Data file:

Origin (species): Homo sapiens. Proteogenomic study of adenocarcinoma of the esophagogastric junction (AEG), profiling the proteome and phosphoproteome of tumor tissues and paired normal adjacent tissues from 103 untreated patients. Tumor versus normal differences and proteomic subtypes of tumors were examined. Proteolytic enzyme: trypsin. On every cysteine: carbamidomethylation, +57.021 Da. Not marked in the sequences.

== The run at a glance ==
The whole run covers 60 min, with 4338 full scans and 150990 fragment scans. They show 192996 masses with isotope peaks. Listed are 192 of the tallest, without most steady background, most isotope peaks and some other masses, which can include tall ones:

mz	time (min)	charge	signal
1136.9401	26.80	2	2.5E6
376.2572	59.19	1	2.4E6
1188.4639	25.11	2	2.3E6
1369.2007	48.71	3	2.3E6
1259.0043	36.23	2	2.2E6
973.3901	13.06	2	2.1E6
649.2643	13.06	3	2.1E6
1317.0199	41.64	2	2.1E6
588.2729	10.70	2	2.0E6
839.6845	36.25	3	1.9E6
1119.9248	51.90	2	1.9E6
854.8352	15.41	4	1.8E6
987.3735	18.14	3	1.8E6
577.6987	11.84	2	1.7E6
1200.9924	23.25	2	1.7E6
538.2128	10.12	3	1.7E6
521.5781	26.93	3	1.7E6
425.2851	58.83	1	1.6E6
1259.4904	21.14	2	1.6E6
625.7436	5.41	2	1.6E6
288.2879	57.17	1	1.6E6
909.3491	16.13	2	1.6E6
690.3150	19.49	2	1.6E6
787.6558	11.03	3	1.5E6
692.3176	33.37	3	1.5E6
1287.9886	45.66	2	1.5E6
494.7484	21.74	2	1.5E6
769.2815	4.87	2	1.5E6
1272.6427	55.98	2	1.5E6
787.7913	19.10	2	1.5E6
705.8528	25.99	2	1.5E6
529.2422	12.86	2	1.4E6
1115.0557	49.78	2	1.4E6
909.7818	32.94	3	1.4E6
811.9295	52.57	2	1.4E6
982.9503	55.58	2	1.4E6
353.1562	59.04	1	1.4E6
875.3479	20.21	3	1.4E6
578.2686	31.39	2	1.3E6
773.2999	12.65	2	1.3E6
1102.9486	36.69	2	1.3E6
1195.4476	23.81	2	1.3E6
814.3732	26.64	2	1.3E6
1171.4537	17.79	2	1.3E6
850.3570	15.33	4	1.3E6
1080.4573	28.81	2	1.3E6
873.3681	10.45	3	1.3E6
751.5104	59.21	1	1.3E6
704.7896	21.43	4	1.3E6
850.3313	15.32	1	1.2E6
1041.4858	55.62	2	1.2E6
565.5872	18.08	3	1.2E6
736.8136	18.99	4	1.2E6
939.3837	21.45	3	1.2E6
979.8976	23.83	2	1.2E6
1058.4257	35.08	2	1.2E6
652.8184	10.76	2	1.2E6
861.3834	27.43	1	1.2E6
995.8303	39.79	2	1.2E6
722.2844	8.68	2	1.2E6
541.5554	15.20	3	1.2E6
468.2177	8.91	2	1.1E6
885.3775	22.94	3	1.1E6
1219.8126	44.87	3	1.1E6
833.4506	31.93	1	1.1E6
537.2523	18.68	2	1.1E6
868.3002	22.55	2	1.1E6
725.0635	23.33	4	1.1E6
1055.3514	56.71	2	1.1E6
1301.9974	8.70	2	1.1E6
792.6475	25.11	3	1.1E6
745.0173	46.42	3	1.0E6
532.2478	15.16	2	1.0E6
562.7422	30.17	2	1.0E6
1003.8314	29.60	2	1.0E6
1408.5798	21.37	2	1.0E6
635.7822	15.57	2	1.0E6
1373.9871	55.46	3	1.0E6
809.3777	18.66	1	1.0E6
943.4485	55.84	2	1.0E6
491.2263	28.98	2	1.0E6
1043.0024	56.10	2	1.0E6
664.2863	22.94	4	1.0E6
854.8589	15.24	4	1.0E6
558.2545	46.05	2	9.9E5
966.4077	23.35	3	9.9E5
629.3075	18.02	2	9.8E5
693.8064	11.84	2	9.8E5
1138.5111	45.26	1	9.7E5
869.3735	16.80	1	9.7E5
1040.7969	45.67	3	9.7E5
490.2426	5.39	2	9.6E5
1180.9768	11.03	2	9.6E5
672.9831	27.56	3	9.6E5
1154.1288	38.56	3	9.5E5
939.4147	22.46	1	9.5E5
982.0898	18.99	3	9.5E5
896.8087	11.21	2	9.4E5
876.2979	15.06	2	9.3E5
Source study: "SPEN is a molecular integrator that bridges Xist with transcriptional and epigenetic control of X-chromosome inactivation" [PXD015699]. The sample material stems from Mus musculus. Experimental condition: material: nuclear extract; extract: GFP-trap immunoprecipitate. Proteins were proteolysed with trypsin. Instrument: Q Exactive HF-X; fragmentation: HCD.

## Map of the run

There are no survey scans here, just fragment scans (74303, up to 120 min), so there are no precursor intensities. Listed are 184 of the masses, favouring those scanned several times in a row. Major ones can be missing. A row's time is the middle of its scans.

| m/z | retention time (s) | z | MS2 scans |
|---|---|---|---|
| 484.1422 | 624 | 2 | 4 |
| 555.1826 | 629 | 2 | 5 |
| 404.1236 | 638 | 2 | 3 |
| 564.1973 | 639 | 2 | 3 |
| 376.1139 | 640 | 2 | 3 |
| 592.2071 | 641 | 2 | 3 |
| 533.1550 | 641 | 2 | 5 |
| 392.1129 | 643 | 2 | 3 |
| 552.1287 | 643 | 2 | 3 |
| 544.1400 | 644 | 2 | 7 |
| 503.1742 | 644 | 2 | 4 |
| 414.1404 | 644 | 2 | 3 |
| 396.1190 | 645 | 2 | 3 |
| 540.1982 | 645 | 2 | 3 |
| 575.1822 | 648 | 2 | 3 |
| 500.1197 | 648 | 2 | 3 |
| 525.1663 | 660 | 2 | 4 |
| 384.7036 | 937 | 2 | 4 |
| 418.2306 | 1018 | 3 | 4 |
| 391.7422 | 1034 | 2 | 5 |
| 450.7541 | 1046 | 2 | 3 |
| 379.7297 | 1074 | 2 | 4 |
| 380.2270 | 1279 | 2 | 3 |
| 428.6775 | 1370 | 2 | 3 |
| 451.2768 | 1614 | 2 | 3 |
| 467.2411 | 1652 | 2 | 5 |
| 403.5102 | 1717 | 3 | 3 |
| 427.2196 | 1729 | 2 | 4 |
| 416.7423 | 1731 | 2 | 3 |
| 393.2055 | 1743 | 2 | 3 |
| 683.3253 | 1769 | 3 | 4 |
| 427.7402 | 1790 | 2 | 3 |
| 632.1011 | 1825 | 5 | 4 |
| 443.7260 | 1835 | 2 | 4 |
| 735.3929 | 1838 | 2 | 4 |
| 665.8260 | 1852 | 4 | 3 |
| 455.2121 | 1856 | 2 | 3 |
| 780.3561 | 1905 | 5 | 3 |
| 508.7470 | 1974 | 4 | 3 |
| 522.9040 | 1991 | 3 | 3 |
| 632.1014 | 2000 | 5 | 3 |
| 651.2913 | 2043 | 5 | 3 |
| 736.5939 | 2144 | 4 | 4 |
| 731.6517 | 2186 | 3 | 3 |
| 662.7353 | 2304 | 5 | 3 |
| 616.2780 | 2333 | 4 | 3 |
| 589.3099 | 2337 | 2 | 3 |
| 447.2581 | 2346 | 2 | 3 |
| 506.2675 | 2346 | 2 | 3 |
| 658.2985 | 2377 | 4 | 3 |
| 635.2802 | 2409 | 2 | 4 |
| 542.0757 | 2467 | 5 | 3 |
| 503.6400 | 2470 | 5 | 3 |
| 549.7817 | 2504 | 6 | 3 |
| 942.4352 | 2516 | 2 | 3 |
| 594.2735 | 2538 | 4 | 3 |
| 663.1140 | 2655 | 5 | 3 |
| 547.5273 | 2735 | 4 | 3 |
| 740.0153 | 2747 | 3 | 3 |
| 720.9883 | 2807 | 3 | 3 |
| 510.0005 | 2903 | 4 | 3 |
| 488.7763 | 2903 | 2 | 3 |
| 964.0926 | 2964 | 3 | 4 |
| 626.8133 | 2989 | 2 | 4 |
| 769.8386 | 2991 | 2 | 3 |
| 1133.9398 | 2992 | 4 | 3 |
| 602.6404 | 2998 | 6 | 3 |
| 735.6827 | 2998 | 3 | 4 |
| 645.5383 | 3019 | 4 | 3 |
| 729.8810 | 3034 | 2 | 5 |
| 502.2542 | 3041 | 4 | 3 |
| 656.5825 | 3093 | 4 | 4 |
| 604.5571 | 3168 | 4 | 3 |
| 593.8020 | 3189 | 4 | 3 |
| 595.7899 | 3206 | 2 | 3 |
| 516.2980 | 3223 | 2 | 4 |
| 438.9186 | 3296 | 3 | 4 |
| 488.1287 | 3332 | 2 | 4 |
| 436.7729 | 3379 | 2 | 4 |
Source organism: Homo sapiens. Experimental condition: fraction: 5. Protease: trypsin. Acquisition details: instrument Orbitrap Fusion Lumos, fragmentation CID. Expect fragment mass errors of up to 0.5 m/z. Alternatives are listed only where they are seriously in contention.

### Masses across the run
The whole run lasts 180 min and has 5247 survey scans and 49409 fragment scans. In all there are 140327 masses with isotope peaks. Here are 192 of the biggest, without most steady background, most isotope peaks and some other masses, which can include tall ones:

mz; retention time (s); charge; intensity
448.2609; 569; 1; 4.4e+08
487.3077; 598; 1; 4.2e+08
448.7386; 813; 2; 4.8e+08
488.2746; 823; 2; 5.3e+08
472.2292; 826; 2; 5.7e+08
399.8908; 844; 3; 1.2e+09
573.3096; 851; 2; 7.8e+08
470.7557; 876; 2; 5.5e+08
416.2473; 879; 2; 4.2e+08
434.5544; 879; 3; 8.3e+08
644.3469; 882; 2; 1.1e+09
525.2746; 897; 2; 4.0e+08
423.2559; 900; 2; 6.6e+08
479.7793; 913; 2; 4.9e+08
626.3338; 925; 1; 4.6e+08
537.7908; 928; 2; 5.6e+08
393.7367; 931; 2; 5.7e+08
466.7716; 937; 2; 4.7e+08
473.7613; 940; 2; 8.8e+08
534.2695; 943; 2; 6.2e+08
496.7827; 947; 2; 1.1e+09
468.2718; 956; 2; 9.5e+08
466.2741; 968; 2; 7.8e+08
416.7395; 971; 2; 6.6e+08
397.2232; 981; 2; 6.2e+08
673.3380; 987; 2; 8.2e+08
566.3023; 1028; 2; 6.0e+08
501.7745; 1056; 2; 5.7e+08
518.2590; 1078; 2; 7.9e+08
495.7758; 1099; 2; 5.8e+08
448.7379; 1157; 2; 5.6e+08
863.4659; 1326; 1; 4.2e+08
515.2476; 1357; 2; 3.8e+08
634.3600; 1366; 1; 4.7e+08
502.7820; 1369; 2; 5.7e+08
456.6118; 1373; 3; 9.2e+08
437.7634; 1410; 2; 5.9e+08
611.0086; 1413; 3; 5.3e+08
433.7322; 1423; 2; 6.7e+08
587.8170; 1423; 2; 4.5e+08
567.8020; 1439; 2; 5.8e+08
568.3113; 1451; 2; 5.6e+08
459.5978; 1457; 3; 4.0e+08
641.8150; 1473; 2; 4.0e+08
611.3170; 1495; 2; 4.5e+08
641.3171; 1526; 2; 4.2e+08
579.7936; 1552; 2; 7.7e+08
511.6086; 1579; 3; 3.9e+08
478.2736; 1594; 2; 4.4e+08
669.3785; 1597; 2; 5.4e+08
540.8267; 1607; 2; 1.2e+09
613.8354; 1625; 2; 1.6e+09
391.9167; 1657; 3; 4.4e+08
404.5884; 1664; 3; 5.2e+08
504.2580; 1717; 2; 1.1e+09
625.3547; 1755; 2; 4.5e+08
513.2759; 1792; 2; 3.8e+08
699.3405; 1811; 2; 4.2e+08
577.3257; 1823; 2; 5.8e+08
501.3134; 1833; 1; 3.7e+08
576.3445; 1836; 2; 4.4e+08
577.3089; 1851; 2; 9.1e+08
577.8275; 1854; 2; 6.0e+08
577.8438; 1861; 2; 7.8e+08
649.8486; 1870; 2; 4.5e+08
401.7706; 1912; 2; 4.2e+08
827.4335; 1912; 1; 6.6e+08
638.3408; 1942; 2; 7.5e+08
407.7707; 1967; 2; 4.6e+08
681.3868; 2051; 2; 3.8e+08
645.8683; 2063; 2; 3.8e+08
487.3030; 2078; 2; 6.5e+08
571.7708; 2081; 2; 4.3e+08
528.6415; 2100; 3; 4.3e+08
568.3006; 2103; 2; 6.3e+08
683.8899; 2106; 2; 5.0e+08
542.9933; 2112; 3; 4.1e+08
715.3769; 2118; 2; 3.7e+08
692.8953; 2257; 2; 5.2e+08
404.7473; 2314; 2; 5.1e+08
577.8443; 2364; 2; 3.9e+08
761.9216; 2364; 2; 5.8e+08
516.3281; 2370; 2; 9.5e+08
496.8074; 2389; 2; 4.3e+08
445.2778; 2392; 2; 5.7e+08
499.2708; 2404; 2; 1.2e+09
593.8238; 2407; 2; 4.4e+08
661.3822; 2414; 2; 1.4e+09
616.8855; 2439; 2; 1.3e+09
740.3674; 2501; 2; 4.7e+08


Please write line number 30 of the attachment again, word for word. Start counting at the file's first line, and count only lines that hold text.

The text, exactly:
1287.9886	45.66	2	1.5E6